- The Washington Times - Sunday, April 8, 2001

If theres anything the United States has learned about Chinese government officials over the past months as they have taken hostage academics with U.S. ties and 24 U.S. servicemen, it is that they are poor liars. Take the case of Gao Zhan, a researcher for American University, who was officially charged with espionage this week by the Chinese government.
According to her husbands account, Mrs. Gao, her husband and son were accosted by 15 secret police as they were waiting in line to check in at the Beijing airport Feb. 11 after a vacation there to celebrate the Chinese New Year. They were taken away in separate cars, and the husband and son were then held for 26 days. Both President Bush and Secretary of State Colin Powell pressed the Chinese government on why it did not inform the U.S. government within four days of the detention of the 5-year old son, Andrew, as is required by consular agreement.
Chinese officials deny knowing he was a U.S. citizen, though they would have had to take his passport at the time they kidnapped him at the airport. They deny detaining him, though they would not allow him to have contact with his parents or grandparents for almost a month. Besides, they say, he was well-taken-care-of in a "kindergarten," a place which his father said has changed the boy from an open and friendly child to one afraid to leave his fathers bed at night.
The Chinese government claims that Mrs. Gao was "accepting money from a foreign intelligence agency and participating in espionage activities in China," according to New York-based Human Rights in China. A Taiwanese foundation was implied, the human rights groups spokesman Johanna Ransmeier told this page. The Bush administration denies Mrs. Gao, who had been doing research on Taiwan and womens issues, was a spy for the United States.
Her case is only the most recent in a string of detentions of Chinese scholars who are U.S. residents or citizens. In 1999, they accused another scholar, Song Yongyi, of Dickinson College in Carlisle, Pa., of stealing state secrets and sending them out of China. After his release over six months later, it became clear the charges were totally false. On Feb. 25 another American, professor Li Shaomin, was also detained north of Hong Kong, and he has been held since.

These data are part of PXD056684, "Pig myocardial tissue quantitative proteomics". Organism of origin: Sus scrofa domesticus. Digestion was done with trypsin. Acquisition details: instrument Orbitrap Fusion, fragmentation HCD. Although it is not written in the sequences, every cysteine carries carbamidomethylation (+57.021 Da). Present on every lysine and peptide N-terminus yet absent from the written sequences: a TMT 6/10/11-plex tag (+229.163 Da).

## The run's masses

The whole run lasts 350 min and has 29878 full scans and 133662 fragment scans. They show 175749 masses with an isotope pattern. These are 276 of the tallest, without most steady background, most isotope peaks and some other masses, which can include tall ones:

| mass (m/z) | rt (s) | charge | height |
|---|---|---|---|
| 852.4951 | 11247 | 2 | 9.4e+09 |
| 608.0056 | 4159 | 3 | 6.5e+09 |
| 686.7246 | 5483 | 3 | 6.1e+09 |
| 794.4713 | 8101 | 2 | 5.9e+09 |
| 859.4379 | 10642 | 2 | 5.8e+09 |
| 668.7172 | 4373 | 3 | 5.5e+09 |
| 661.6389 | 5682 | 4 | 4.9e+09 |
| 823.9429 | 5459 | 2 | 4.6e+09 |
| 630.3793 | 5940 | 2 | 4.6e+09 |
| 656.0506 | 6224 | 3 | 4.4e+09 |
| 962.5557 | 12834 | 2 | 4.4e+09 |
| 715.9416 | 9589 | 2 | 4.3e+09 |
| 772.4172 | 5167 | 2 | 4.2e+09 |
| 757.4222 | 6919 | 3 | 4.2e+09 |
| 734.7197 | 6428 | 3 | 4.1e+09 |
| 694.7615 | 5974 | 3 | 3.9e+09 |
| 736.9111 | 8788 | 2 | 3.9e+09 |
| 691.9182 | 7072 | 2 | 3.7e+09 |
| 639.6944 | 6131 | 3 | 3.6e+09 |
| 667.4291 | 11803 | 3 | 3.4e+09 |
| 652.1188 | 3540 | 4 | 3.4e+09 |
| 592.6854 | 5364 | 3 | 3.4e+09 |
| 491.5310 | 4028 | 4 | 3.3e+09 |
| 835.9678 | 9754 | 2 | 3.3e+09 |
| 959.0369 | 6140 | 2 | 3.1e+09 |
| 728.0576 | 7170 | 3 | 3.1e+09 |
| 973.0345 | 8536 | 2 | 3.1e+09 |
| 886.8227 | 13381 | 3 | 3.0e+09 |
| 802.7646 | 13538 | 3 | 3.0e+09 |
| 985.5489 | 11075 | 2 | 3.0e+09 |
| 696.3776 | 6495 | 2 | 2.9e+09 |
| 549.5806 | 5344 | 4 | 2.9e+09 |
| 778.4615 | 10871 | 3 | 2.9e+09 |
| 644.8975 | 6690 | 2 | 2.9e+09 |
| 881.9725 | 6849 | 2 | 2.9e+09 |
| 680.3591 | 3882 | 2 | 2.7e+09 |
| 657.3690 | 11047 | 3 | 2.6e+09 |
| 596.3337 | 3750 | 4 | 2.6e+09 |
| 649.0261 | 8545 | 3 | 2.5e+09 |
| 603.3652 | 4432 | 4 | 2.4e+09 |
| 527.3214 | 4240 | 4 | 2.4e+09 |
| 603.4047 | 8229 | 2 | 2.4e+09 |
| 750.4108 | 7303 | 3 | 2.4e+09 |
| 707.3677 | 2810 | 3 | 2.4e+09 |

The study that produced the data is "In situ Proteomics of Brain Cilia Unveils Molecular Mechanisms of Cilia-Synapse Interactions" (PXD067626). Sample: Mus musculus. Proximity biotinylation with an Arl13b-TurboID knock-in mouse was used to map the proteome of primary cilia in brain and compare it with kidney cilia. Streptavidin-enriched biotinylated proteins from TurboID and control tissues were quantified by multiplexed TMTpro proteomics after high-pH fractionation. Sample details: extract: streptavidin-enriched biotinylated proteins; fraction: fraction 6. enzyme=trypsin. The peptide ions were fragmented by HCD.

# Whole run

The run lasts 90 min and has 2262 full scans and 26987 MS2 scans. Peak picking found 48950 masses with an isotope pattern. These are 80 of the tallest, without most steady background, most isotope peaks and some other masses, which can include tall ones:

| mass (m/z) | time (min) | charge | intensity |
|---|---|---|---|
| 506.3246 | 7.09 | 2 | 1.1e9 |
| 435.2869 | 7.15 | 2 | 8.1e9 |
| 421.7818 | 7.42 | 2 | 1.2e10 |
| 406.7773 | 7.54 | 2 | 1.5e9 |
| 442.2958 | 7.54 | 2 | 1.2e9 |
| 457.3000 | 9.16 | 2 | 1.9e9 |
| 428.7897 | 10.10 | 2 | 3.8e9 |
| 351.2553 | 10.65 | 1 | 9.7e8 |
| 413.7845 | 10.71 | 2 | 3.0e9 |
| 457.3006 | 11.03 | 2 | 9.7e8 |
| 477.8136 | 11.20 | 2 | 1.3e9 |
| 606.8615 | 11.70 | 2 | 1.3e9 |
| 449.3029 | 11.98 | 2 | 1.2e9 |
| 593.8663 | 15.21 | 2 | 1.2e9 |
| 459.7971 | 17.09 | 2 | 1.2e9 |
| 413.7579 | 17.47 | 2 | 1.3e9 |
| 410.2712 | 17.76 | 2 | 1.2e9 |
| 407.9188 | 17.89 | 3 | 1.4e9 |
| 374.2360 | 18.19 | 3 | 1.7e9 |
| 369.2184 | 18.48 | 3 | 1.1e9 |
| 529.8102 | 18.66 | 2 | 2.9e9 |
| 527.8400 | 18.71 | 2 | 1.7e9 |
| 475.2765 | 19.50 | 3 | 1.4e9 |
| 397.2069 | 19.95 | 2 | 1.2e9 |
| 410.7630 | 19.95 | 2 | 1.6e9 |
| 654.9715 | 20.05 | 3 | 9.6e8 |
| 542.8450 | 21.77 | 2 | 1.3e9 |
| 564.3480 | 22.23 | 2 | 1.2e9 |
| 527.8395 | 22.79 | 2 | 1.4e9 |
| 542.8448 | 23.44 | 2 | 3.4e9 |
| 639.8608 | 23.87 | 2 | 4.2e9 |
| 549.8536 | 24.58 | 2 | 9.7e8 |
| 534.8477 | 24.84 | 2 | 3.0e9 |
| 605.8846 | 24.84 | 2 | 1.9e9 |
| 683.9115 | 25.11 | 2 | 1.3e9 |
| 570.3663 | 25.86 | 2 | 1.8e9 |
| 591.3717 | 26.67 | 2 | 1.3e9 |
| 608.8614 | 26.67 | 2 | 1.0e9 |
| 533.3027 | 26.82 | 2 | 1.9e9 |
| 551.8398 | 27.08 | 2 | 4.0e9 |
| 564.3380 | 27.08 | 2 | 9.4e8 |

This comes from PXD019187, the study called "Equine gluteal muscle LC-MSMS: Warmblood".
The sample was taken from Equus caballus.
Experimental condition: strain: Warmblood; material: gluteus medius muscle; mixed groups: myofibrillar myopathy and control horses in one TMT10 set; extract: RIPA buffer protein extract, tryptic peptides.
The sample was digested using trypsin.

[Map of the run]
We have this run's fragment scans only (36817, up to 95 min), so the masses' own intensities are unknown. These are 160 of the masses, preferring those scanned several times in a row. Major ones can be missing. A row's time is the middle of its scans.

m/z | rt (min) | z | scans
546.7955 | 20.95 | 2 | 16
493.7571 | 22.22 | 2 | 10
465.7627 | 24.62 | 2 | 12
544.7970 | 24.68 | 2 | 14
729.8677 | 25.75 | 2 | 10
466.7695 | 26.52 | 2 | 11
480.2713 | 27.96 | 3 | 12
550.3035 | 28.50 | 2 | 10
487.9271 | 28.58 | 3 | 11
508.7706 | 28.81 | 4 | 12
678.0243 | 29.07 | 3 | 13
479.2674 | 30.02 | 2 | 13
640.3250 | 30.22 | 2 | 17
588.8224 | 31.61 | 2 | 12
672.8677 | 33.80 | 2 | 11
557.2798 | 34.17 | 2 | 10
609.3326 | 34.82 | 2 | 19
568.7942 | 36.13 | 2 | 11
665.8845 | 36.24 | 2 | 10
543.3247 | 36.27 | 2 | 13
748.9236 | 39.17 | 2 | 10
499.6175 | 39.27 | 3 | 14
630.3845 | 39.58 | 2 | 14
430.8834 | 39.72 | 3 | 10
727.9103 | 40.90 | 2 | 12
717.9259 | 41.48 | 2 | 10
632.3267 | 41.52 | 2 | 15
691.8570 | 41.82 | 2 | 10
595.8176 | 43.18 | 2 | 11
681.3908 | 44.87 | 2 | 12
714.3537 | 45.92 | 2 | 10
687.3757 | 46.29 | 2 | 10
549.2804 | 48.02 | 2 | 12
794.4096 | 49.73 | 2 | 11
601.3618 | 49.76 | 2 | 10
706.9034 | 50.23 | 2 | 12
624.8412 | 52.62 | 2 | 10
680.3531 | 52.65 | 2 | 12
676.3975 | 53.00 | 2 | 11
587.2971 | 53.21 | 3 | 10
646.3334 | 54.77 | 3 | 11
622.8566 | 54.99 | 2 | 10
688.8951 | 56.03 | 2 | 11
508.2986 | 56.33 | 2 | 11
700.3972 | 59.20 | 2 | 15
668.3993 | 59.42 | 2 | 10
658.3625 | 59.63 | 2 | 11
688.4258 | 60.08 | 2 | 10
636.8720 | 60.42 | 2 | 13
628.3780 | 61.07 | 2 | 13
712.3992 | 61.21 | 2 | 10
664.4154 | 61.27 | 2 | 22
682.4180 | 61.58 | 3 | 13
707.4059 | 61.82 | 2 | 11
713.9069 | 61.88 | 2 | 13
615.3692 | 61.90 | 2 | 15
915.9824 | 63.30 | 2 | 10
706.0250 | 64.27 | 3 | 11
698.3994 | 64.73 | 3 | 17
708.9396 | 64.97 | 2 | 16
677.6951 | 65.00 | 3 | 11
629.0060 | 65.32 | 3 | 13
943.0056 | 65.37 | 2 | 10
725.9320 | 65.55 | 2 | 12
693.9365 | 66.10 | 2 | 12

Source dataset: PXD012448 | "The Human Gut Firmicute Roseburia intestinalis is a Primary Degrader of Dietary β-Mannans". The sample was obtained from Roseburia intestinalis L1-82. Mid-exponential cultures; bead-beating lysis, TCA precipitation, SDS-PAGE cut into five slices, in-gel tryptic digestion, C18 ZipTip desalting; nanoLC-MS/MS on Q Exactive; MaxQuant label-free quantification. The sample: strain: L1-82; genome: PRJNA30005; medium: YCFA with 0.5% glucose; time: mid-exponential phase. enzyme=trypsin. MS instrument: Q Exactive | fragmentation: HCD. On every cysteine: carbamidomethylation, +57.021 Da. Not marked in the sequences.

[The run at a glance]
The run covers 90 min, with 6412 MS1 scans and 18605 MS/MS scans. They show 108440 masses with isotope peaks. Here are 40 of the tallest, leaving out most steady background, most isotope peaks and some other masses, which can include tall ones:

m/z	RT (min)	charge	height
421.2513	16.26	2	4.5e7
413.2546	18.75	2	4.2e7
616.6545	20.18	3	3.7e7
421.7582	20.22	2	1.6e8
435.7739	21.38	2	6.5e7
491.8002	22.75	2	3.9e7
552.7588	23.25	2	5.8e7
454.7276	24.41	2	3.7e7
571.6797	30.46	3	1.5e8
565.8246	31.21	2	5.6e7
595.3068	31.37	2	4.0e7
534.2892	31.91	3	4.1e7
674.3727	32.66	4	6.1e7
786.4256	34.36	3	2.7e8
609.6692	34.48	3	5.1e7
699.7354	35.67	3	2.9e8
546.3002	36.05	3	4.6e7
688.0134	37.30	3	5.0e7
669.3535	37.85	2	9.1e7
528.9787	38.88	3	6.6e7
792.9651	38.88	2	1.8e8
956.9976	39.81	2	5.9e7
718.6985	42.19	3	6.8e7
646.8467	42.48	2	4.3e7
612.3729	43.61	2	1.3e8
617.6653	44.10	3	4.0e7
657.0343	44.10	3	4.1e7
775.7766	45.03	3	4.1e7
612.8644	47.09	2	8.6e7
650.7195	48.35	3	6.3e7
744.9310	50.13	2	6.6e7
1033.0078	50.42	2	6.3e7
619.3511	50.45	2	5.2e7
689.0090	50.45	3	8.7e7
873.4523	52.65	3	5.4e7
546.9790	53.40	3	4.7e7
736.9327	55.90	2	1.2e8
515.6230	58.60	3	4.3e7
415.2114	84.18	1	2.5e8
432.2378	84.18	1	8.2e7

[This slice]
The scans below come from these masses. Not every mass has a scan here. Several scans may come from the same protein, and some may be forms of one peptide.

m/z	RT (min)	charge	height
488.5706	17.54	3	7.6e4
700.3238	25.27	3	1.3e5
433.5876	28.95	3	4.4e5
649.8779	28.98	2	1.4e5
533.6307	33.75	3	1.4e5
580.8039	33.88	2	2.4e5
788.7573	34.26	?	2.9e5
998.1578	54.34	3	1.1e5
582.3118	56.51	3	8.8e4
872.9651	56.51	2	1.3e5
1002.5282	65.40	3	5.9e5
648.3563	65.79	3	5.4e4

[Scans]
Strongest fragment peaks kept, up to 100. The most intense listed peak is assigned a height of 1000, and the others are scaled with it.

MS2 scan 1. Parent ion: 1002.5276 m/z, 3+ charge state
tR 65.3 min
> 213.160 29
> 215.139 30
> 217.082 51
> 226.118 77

The United States has taken appropriate action: Rep. Frank Wolf, who considers Mrs. Gaos family his constituents, was behind a push to make her husband, Xue Donghua, a citizen last Friday. Now Sen. George Allen has introduced a bill which would allow Mrs. Gao to become a citizen without being there in Washington in person to swear the oath. A similar measure was introduced by Rep. Sheila Jackson Lee, Democrat from Texas on Thursday. The State Department has also made 12 formal requests for her return, Mr. Allens office said Thursday, but still, no one outside of China has been able to speak with her since Feb. 11.
The Chinese government has shown itself unwilling to respond to diplomatic efforts made by the administration and Congress, and it continues with the cover-up and abuse of justice. Mrs. Gao, a known critic of Chinas human rights record, is just another in a string of academics the Chinese government is choosing to silence. The United States should use its considerable leverage for her return, and for the betterment of Chinese democracy.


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